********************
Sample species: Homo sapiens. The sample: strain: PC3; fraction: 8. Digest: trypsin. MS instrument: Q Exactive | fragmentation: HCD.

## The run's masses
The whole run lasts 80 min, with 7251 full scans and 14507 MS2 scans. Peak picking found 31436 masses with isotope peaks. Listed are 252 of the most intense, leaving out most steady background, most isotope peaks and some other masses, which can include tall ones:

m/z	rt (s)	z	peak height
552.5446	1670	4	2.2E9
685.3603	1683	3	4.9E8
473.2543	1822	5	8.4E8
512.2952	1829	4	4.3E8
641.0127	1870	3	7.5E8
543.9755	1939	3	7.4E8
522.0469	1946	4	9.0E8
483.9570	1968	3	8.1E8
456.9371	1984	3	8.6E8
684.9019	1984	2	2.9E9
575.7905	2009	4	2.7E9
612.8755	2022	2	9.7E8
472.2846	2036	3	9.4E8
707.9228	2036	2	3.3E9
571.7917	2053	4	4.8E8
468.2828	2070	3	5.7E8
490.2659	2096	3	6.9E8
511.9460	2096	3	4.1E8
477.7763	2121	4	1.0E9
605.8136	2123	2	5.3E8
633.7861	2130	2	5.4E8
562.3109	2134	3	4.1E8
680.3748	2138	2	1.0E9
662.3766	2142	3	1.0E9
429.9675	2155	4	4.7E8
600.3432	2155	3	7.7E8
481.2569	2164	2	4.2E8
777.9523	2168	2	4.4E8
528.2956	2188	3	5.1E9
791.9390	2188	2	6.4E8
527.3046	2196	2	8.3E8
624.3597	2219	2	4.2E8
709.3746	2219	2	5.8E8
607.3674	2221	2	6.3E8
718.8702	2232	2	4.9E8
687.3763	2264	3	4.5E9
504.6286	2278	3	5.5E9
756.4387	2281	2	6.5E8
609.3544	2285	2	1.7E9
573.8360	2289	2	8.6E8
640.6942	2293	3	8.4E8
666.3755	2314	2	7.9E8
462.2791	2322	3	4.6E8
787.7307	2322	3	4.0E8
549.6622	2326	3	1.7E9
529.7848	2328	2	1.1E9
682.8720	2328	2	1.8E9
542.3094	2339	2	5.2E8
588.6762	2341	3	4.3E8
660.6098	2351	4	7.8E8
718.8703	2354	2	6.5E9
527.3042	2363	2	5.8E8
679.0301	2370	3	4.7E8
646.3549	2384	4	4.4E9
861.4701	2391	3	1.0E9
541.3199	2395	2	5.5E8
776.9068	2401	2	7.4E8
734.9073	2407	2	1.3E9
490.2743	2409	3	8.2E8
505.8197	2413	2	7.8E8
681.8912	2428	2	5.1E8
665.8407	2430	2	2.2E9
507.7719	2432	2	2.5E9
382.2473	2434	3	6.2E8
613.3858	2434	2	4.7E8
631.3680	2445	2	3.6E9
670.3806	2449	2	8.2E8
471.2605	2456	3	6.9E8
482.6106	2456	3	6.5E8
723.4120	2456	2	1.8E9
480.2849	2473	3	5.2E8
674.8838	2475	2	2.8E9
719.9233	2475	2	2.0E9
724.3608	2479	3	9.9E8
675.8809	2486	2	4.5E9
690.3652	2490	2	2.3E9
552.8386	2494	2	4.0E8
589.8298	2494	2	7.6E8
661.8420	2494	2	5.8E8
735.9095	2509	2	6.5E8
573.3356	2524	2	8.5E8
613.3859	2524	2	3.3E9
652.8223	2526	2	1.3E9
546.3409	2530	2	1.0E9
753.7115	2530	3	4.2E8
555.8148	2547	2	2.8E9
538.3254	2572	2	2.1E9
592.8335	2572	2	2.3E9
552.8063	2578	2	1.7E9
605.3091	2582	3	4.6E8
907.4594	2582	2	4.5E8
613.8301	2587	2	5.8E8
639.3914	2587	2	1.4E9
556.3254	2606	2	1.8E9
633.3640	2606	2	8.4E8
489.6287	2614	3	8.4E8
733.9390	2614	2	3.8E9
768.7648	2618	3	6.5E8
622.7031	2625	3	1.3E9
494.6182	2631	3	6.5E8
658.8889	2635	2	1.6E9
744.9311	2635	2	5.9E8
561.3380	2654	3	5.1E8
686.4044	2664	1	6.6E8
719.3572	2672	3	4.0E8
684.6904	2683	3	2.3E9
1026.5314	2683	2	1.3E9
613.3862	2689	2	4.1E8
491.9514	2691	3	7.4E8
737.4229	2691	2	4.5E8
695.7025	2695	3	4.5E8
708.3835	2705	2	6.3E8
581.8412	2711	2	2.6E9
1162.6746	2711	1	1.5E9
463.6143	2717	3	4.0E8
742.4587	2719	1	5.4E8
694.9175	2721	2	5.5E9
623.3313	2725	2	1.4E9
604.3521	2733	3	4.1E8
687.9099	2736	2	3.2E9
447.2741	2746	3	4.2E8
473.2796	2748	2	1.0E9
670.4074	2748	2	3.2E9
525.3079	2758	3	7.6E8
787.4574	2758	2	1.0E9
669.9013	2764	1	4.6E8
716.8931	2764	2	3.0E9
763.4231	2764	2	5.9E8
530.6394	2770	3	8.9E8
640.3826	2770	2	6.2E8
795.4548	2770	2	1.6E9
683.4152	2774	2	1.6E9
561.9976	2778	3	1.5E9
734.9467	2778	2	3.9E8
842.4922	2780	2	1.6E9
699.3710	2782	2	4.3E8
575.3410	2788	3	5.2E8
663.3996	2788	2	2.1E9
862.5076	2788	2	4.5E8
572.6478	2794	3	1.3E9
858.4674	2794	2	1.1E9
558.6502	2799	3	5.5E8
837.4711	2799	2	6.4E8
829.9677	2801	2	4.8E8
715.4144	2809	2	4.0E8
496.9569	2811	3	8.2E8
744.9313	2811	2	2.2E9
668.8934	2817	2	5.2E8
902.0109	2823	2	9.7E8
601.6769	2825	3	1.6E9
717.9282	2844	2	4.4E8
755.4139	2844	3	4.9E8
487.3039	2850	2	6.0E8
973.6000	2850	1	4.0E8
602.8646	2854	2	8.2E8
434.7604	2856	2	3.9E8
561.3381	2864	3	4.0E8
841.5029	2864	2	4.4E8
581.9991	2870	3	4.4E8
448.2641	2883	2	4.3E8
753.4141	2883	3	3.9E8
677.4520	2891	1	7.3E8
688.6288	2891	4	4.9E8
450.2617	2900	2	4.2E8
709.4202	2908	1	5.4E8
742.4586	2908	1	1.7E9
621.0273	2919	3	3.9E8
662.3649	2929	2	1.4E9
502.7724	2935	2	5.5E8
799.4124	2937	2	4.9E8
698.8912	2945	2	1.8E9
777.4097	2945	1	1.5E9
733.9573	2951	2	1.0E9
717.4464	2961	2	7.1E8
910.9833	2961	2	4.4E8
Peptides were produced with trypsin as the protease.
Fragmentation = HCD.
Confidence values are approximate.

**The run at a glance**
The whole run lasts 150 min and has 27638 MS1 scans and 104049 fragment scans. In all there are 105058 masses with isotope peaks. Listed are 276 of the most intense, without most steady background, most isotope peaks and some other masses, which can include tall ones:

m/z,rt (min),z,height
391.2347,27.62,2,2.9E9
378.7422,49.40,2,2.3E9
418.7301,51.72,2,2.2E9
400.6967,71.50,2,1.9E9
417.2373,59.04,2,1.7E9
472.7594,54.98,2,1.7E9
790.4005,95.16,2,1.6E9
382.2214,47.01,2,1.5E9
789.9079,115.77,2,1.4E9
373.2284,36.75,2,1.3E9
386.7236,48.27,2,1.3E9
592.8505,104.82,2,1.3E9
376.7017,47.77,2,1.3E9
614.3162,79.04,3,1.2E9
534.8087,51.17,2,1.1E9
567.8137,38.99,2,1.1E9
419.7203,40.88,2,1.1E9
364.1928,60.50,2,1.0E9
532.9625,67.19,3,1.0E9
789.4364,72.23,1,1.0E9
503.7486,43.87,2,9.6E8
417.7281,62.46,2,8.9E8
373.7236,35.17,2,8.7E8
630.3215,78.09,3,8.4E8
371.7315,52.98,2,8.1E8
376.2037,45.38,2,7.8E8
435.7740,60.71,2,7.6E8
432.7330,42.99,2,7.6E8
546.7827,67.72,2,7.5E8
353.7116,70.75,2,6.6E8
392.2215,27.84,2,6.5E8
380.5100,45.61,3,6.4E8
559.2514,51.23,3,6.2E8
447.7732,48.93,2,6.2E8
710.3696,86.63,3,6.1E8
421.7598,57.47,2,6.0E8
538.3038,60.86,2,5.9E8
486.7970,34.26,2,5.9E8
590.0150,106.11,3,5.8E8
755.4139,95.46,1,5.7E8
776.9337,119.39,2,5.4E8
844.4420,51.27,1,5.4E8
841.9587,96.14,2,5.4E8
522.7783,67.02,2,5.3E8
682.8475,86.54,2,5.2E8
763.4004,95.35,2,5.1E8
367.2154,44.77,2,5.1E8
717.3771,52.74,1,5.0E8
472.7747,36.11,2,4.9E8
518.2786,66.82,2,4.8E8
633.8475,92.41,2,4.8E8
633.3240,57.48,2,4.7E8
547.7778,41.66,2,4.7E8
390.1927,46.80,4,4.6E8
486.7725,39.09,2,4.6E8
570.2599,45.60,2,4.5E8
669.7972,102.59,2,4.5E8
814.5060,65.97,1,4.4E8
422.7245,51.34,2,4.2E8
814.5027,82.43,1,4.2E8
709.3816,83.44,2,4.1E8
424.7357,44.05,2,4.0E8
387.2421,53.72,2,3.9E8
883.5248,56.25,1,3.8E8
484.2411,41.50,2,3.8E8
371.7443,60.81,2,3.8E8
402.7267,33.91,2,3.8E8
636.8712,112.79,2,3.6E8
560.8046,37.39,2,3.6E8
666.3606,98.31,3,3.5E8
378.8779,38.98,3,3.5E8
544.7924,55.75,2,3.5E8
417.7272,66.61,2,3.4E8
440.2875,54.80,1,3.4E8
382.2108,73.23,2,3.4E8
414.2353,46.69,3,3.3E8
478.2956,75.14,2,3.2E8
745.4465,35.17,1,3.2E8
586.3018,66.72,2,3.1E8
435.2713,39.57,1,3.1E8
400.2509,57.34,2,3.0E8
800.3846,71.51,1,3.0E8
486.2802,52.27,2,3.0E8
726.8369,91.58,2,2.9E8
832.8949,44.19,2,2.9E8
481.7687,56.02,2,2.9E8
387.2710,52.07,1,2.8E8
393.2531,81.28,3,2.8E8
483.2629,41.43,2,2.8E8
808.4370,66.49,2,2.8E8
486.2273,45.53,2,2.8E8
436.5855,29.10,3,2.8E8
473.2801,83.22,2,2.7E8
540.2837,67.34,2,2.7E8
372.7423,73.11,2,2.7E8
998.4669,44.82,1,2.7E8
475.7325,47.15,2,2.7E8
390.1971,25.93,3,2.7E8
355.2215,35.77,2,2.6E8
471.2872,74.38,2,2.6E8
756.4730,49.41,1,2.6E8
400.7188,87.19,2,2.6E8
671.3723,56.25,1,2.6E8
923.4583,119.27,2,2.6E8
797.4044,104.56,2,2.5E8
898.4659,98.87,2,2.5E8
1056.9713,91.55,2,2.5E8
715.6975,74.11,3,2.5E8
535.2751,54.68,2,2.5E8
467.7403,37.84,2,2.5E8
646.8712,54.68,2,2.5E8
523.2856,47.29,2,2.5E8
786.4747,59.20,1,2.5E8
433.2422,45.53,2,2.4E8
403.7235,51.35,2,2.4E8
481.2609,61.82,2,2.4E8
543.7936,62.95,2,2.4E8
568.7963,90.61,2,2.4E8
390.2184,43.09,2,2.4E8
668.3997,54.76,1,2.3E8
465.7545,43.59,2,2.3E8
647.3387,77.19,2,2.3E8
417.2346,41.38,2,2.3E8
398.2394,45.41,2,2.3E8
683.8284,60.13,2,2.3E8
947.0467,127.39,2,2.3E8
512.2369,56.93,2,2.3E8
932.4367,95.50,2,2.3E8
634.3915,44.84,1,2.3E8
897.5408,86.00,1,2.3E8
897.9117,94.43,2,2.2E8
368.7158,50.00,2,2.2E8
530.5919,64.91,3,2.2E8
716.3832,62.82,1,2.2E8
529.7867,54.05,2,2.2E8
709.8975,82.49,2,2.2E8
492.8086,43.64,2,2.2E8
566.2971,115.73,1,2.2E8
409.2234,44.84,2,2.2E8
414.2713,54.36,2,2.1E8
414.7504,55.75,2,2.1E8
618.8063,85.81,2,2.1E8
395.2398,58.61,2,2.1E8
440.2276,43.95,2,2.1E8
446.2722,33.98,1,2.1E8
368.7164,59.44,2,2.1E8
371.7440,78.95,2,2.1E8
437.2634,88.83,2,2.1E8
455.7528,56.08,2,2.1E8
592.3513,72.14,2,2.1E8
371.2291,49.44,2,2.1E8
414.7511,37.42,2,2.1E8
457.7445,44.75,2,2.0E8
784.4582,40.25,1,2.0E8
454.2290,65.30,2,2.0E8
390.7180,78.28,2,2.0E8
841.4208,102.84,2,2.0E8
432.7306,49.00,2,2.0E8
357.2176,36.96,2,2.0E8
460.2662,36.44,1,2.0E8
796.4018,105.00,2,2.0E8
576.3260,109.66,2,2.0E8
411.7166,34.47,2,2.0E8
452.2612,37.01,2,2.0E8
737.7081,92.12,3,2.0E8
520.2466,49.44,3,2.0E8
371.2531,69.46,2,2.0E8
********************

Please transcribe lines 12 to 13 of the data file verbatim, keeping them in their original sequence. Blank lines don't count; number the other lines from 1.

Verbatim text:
483.9570	1968	3	8.1E8
456.9371	1984	3	8.6E8